Your Tuesday Daily News Digest

by Mark Zalewski

November 22, 2016

In today’s CyclingTips Daily News Digest: WADA Foundation Board approves recommendations, re-elects president; IOC proposes WADA code amendment banning serious offences; Wiggins talks future plans in odd interviews at Ghent Six Day; Grassroots racing on the UCI Continental Tours; Cancellara inducted into Laureus Academy; How Luke Rowe spends the off-season; Mathew Hayman given special edition bike for Roubaix win; Behind the scenes of NBC’s Tour de France coverage; Mathieu van der Poel rode home after cancelled Koksijde; Wout van Aert fits in a sand skills section; Amateur riding the Tour de France ahead of the pros; Michele Scarponi’s off-season training partner; Cavendish shows off his dance moves.

Grassroots racing on the UCI Continental Tours

by CyclingTips

While the WorldTour is the pinnacle of cycling, the UCI has multiple circuits where racing happens all over the world. Referred to as the Continental Circuits, they began in 2001 with the goal of expanding racing outside of the traditional European Tour, where many famous non-WorldTour races now reside. On the very fringe, such as the Africa Tour, the level of events can vary widely, where even basic infrastructure can be difficult to come by.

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2016 Tour du Rwanda, part of the UCI Africa Tour.

There are as many stories of races that make it seem like it’s the ‘wild west’ with events running on bare-bones budgets. Riders tell stories of not even having a shower to use after a stage or hotel rooms booked the day-of a stage. However, the overall consensus is that spreading events around the globe have helped the sport. Here is an excerpt from the feature:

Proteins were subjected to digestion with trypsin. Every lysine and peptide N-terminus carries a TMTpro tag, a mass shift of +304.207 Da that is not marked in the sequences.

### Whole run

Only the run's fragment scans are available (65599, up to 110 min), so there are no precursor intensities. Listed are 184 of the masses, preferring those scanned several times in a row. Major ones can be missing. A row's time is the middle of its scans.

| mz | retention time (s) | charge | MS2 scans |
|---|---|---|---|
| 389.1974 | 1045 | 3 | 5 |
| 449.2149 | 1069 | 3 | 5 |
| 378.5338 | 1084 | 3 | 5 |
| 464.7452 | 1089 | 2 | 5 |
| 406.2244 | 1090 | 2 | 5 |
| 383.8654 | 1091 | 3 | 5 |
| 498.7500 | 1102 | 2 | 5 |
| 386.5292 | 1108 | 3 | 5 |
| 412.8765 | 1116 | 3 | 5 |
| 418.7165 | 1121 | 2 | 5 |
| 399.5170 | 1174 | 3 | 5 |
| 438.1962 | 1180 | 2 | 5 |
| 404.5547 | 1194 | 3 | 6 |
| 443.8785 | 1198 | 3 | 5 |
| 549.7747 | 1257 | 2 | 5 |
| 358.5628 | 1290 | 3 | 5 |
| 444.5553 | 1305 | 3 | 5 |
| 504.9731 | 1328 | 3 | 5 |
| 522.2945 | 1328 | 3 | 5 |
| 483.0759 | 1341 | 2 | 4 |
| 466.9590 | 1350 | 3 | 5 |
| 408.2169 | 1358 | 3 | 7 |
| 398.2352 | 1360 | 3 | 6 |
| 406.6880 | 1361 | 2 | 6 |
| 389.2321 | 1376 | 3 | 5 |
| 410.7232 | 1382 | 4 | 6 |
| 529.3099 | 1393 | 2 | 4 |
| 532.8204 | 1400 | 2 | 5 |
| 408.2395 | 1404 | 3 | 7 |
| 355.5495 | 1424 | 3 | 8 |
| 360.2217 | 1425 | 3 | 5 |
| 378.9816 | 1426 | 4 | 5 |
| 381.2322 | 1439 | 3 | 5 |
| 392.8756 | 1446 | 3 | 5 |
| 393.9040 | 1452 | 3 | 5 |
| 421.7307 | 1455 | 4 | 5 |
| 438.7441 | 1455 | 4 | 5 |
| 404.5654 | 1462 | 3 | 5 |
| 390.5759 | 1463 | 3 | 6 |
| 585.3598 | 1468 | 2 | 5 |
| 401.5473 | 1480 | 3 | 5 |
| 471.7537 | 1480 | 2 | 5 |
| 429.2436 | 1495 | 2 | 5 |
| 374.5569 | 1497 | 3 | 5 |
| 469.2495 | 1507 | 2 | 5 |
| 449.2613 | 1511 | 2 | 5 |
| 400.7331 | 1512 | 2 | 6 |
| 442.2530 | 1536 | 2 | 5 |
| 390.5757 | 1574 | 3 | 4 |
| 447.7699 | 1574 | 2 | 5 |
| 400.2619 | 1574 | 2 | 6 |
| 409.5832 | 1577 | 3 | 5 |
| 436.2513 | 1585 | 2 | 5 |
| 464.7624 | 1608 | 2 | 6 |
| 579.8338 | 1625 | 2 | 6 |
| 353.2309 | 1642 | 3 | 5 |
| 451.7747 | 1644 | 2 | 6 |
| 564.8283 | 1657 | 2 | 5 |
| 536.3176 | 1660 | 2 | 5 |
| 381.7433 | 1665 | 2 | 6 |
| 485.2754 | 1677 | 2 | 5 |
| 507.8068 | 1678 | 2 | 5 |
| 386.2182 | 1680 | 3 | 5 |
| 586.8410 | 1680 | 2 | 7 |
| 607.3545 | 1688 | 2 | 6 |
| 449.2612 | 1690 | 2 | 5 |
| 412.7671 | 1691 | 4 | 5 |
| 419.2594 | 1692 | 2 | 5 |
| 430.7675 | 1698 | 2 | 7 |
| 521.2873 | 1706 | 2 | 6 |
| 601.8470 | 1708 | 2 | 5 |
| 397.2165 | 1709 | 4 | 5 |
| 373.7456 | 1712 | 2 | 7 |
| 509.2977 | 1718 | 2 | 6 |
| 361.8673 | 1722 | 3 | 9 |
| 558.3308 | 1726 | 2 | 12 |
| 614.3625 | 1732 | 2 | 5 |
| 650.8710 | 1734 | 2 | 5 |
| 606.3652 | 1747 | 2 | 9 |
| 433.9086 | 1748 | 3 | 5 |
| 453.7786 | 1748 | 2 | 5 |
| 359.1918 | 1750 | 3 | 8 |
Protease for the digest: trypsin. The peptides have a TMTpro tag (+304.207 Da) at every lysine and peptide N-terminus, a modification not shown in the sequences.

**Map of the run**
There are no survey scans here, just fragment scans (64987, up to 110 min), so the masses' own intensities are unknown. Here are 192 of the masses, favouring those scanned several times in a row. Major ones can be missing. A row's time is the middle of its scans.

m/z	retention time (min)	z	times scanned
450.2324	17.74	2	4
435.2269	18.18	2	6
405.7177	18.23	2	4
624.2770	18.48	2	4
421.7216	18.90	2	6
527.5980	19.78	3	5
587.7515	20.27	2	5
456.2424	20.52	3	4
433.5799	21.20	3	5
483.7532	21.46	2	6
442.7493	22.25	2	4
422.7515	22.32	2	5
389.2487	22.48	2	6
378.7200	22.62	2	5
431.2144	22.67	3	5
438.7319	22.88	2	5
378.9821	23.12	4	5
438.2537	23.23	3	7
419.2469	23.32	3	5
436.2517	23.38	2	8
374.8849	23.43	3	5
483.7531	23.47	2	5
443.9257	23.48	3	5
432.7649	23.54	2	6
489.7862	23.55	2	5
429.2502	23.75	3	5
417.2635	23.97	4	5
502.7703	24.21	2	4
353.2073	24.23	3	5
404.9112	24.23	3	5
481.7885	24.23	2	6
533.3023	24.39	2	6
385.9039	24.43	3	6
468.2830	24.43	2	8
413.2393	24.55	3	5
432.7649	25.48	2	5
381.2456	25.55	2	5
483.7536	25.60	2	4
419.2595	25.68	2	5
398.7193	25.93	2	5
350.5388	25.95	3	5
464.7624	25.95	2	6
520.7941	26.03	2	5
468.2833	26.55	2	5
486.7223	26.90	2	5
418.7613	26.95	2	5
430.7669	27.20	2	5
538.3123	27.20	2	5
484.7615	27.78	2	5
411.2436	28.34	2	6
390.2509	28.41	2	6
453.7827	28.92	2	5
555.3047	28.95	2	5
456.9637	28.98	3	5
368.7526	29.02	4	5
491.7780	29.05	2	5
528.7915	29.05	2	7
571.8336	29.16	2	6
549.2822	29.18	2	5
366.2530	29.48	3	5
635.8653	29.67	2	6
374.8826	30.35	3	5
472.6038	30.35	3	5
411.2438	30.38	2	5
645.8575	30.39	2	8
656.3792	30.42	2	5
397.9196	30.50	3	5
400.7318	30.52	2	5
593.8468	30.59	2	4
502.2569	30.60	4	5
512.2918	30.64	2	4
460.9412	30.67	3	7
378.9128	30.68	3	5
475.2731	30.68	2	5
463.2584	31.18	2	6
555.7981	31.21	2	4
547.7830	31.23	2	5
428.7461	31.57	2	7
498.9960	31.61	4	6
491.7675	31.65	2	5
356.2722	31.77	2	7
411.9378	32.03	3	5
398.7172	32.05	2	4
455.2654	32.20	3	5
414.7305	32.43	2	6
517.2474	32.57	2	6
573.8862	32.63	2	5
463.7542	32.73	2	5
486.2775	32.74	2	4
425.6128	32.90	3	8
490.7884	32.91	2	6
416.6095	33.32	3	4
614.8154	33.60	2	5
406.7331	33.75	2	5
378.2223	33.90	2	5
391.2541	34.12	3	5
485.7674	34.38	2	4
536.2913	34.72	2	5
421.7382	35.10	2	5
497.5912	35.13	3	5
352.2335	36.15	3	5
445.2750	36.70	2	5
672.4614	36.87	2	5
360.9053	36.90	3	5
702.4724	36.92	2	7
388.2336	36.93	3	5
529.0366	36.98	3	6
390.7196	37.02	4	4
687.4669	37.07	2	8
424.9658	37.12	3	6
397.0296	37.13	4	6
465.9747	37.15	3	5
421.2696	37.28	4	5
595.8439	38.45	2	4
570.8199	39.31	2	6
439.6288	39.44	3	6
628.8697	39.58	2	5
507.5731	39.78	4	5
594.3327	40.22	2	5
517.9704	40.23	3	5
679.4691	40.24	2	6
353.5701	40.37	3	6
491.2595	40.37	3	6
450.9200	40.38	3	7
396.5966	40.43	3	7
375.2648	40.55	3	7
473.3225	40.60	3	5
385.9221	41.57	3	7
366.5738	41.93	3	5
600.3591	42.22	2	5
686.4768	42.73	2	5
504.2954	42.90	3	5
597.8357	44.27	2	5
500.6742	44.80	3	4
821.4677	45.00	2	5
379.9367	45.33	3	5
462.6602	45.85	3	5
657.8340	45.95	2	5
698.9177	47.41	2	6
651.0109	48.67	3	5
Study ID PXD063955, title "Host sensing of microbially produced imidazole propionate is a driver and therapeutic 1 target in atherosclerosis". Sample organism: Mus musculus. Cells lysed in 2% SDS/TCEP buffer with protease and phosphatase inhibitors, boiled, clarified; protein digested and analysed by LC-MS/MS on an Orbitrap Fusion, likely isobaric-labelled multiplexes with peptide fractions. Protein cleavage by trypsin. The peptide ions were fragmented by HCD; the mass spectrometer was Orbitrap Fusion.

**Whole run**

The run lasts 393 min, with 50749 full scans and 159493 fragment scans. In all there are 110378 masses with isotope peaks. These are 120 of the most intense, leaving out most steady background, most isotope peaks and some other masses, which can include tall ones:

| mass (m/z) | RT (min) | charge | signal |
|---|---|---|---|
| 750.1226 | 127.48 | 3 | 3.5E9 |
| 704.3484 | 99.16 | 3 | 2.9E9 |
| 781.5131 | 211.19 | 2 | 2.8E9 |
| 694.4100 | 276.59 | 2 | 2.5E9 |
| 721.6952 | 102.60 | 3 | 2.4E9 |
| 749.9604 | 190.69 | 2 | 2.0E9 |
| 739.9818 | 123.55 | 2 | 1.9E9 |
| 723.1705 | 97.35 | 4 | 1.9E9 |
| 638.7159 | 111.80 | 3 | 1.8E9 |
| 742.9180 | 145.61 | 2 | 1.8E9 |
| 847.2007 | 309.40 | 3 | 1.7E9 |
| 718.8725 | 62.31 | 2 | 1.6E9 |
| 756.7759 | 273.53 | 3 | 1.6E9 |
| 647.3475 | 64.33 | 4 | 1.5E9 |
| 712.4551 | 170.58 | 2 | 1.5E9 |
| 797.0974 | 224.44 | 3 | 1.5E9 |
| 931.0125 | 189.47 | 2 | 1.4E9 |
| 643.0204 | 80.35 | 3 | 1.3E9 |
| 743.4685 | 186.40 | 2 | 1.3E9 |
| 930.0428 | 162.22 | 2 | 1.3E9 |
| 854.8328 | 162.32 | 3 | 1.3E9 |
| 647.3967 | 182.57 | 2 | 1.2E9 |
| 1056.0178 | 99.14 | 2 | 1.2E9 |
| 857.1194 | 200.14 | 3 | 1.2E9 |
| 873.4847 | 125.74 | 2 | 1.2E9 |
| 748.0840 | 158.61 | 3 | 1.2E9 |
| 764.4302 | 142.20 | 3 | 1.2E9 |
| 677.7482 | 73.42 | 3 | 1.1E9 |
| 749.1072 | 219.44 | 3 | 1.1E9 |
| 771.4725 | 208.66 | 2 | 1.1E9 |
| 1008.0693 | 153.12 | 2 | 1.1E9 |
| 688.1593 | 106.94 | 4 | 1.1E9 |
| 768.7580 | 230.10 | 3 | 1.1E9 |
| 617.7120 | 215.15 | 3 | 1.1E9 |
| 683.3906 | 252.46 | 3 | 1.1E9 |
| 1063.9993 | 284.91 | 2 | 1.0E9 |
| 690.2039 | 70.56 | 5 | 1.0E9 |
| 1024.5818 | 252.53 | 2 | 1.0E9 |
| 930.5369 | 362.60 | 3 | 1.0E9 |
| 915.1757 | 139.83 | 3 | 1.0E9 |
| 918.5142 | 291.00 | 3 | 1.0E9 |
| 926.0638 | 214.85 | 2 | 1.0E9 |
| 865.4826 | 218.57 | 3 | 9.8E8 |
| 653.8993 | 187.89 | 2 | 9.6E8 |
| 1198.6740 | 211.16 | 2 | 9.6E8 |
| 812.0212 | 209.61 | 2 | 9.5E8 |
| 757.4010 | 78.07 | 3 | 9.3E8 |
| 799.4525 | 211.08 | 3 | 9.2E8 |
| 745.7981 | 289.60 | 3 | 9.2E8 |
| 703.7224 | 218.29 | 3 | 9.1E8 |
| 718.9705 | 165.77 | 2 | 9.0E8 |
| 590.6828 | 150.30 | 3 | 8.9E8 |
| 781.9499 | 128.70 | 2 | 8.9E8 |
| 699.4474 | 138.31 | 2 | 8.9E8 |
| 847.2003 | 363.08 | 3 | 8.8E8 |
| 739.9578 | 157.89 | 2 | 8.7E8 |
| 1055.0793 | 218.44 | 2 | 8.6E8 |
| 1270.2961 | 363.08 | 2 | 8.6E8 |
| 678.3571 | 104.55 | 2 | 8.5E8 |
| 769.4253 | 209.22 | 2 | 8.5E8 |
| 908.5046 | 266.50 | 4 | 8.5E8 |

There’s still room for improvement, of course. [Dan] Craven says the propagation of UCI races in some African countries has surpassed the growth of amateur and lower-level events. Often, these UCI events will attract riders who lack the rudimentary skills that are often developed in the lower ranks. Since promoters spend their money to organize a UCI race, there’s no cash left over for a national series or lower-level events. But Craven believes African cycling is headed in the proper direction, and is not shy to credit the work of the UCI and its Continental Circuit.

Thanks to the decade-long support of the UCI, the sport is now in more places, and more riders have a chance to participate in the sport at increasingly higher levels. The number of teams and riders from Asia, South America, and Africa is growing. For example, according to the website CyclingIQ.com, Asian riders made up just 5.9 percent of professional riders in 2005. They now account for 14.9 percent. Over the same period, European representation in the pro ranks dropped from 77.7 to 66 percent.

It’s no coincidence that 2015 saw the first ever black African wearer of a leader’s jersey in the Tour de France, when Teklehaimanot — a product of the UCI’s World Cycling Center — spent four days in the polka-dot jersey. Like Craven, Teklehaimanot cut his teeth in the Africa Tour. At the 2010 Tour of Rwanda, Teklahaimanot finished second and Craven was third on the opening stage.

Click through to read more at VeloNews.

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